Mae Jemison: First African American Woman to Travel in Space
By Jason Lewis
Sentinel Staff Writer
Mae Carol Jemison, a native of Decatur, Alabama, set her sights for the stars as a young child. On September 12, 1992 her dreams came true as she went into orbit aboard the Space Shuttle Endeavour.
Jemison was fascinated with science at a very young by studying nature, and she told her kindergarten teacher in Chicago that she wanted to be a scientist. Her teacher asked her if she would want to be a nurse instead. Jemison saw nothing wrong with being a nurse, but that was not what she wanted to be.
Jemison saw Martin Luther King's dream as a call to action.
"Too often people paint him like Santa, smiley and inoffensive," Jamison told the Detroit Free Press in a 2008 interview. "But when I think of Martin Luther King I think of attitude, audacity, and bravery. The best way to make dreams come true is to wake up."
Jemison was a very gifted student, and she entered Stanford University at the age of 16. Some of her professors ignored her in class, acting as if she was dumb and did not belong at Stanford, let alone majoring in Chemical Engineering, along with African and Afro-American Studies. She had an "I'm going to do this and I don't give a damn" kind of attitude, which she feels that was necessary for women and minorities to have in certain fields.
In 1977 Jemison graduated from Stanford, and in 1981 she received her Doctor of Medicine degree from Cornell Medical College. She interned at the Los Angeles County-USC Medical Center and later worked as a general practitioner.
In 1985 Jemison entered private practice in Los Angeles as a general practitioner with CIGNA Health Plans of California. After seeing Sally Ride become the first American woman to fly in space Jemison felt it was the right time for her to apply for the NASA program.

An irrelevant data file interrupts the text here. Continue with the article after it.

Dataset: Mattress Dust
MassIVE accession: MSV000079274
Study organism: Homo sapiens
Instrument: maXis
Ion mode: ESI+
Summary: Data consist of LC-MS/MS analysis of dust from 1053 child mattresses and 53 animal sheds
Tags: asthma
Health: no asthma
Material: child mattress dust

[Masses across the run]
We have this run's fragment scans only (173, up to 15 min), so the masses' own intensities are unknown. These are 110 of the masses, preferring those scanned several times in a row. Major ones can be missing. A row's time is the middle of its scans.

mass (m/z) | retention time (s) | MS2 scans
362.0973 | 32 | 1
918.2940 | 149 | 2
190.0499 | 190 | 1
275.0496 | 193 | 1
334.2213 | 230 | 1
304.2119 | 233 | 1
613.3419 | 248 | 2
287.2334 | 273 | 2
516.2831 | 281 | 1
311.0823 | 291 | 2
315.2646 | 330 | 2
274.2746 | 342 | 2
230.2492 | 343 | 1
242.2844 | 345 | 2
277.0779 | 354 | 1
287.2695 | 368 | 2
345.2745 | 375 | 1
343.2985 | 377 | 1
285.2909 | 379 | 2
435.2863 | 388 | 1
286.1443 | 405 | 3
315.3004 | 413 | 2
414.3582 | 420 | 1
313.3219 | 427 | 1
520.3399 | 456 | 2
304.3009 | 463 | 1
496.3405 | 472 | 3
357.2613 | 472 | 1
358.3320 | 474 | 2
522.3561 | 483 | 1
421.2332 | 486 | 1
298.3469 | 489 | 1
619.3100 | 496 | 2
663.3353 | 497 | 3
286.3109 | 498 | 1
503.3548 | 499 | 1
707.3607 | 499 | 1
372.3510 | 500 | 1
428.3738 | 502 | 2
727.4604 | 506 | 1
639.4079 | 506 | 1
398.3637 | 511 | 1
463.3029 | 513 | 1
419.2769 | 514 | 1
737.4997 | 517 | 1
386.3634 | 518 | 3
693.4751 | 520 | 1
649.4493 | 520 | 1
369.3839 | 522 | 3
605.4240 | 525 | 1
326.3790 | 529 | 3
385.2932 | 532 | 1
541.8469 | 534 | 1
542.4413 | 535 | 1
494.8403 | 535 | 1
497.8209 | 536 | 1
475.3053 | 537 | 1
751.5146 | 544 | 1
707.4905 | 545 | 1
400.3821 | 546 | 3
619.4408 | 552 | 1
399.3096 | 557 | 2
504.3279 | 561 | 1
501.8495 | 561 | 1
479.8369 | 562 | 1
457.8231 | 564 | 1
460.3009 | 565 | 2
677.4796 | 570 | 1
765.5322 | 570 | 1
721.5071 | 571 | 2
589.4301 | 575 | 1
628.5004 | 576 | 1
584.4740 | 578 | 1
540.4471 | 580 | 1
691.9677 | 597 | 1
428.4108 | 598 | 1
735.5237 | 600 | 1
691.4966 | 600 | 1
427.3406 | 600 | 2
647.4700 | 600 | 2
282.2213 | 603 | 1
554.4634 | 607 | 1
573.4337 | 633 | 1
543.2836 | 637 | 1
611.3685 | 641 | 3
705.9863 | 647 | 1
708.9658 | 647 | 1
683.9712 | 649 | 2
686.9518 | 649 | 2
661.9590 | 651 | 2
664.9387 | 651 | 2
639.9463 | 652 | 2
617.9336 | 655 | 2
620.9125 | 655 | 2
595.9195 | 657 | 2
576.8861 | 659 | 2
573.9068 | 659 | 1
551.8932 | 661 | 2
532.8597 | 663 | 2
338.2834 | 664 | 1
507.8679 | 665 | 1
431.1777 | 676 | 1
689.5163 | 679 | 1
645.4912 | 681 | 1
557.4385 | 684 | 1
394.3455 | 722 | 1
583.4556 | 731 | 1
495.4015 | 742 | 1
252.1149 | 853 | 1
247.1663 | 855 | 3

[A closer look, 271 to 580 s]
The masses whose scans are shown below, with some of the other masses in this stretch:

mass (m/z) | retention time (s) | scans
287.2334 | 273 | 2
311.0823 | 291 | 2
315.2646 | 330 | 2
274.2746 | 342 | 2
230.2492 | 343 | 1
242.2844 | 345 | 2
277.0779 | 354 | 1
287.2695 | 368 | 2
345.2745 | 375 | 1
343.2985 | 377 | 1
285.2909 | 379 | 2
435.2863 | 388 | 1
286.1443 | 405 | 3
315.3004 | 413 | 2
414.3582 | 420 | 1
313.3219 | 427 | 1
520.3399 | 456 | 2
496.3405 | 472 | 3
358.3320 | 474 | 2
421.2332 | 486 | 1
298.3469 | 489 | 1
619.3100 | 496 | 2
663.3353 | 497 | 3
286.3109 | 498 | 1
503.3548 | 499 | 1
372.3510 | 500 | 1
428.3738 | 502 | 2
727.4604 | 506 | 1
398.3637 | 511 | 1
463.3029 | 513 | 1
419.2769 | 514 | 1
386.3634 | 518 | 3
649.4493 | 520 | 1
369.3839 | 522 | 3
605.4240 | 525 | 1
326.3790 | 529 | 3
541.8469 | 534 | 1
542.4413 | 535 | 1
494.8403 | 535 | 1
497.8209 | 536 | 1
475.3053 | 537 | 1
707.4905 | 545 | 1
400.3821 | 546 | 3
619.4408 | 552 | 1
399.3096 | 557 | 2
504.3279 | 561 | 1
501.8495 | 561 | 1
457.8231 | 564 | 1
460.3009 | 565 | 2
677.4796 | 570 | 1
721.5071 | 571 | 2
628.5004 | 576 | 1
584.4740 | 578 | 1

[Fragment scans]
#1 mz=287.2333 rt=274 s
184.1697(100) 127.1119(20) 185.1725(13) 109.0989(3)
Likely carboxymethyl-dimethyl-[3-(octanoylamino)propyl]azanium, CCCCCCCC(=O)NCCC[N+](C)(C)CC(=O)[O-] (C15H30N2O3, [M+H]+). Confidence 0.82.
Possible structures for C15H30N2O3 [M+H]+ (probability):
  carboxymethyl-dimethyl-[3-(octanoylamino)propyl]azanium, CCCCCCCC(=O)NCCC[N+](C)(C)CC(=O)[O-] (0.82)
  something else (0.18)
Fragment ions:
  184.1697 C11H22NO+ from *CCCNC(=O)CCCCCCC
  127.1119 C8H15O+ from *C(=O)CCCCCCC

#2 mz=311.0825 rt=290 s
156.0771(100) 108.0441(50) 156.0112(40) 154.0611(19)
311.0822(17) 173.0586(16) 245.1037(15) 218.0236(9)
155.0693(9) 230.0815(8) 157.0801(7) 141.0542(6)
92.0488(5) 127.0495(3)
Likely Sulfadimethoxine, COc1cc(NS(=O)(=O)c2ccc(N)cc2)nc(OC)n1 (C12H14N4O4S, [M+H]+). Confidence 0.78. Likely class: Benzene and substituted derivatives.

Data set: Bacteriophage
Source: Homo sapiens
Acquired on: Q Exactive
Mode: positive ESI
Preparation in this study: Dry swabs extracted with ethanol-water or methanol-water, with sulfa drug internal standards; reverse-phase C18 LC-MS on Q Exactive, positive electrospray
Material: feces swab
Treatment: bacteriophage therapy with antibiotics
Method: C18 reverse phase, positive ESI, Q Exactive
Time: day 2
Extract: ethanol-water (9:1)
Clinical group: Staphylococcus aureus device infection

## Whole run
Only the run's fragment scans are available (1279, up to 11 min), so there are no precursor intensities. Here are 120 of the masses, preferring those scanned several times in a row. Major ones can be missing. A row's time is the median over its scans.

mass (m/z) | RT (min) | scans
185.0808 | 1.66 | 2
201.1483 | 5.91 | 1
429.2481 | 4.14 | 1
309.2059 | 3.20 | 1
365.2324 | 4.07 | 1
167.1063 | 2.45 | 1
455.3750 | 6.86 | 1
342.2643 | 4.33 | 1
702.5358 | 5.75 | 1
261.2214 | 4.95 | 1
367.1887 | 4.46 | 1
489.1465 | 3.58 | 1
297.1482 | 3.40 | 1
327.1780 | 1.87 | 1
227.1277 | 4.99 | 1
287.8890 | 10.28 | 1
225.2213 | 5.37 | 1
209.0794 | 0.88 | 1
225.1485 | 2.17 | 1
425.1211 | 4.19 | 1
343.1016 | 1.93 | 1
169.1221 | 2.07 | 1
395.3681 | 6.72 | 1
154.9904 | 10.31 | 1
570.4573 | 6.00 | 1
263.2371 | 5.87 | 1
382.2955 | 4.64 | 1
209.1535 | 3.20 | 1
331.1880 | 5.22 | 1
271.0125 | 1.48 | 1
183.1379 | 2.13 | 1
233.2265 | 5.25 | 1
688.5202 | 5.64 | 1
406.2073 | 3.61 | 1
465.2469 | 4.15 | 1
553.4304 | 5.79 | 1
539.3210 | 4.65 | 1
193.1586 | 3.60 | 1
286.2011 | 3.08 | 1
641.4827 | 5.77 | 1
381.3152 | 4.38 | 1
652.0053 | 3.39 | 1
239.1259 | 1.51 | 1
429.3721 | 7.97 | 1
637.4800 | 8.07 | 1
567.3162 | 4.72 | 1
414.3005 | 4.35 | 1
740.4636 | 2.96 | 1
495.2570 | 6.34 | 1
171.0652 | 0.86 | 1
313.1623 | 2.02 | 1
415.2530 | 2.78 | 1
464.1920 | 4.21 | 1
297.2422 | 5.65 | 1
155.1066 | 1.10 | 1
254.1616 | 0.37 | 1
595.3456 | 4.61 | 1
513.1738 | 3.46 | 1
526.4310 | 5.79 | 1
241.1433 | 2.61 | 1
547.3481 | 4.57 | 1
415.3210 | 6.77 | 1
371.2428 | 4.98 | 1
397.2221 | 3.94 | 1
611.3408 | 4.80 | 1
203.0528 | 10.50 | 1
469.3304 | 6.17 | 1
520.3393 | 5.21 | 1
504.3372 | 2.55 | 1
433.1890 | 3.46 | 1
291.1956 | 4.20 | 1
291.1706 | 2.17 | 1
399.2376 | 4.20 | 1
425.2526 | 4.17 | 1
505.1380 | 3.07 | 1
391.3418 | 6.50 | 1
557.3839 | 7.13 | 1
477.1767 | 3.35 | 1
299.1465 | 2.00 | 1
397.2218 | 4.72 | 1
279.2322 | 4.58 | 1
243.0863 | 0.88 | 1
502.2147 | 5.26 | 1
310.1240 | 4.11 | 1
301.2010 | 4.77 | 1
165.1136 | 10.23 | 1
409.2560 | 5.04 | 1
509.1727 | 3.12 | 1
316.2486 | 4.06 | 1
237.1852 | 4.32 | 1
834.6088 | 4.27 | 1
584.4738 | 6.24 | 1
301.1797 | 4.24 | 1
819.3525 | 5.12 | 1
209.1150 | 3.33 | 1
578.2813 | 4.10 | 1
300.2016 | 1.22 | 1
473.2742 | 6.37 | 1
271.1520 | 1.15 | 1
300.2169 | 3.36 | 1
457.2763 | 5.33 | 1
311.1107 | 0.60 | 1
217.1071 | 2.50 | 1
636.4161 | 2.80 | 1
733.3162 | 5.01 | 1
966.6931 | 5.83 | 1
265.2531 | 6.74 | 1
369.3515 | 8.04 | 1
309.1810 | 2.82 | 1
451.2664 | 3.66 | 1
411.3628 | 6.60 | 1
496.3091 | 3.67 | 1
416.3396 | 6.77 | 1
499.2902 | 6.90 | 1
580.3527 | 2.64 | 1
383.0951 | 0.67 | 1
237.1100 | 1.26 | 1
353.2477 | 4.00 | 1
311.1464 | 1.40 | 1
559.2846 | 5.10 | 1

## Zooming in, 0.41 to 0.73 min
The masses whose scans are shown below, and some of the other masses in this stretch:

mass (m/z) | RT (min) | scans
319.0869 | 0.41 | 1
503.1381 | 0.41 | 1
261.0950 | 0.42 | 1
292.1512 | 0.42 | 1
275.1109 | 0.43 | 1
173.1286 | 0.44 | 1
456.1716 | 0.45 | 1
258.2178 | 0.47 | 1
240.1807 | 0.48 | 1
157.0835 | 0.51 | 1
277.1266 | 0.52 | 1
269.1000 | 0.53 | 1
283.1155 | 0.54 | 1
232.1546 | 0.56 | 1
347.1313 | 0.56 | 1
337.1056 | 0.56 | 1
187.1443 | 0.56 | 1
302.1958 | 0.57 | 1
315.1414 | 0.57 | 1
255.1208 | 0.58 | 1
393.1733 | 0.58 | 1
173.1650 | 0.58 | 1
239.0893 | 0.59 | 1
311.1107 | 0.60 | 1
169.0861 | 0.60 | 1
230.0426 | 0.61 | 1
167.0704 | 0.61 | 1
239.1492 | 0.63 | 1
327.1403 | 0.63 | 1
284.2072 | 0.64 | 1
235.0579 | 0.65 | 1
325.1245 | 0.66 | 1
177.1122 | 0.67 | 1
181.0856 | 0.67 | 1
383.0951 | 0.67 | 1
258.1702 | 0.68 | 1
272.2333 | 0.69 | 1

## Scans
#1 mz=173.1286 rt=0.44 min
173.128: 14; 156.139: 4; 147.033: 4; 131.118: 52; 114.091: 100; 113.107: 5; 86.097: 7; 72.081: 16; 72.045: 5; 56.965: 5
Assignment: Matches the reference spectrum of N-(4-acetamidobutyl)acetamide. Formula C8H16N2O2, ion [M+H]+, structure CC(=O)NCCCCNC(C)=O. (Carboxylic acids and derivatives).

NASA accepted Jemison's application in 1987. Over 2,000 applications were received, but Jemison was one of only 15 candidates accepted.
In 1992 Jemison's dreams were realized as she flew into space as a Mission Specialist. One of her most significant memories from the trip was spotting Chicago, her hometown, from outer space.
Jemison left NASA in 1993 to start her own company, the Jemison Group, which researches, markets, and develops science and technology for daily life.
Jemison has always been a big fan of Star Trek and 1993 she made a guest appearance on an episode of Star Trek: The Next Generation.
In 1994 Jemison founded the Dorothy Jemison Foundation for Excellence and named the foundation after her mother. One of the projects of Jemison's foundation is The Earth We Share, which is an international science camp where students, ages 12-16, work to solve current global problems, such as "How Many People Can the Earth Hold" and "Predict the Hot Public Stocks of the Year 2030."
Jemison founded BioSentient Corp in 1999 and has been working to develop a portable device that allows mobile monitoring of the involuntary nervous system.
Jemison is a member of Alpha Kappa Alpha Sorority, Incorporated. She paid tribute to Alpha Kappa Alpha by carrying the Sorority's banner with her on her shuttle flight. Her space suit is part of the Sorority's national traveling Centennial Exhibit.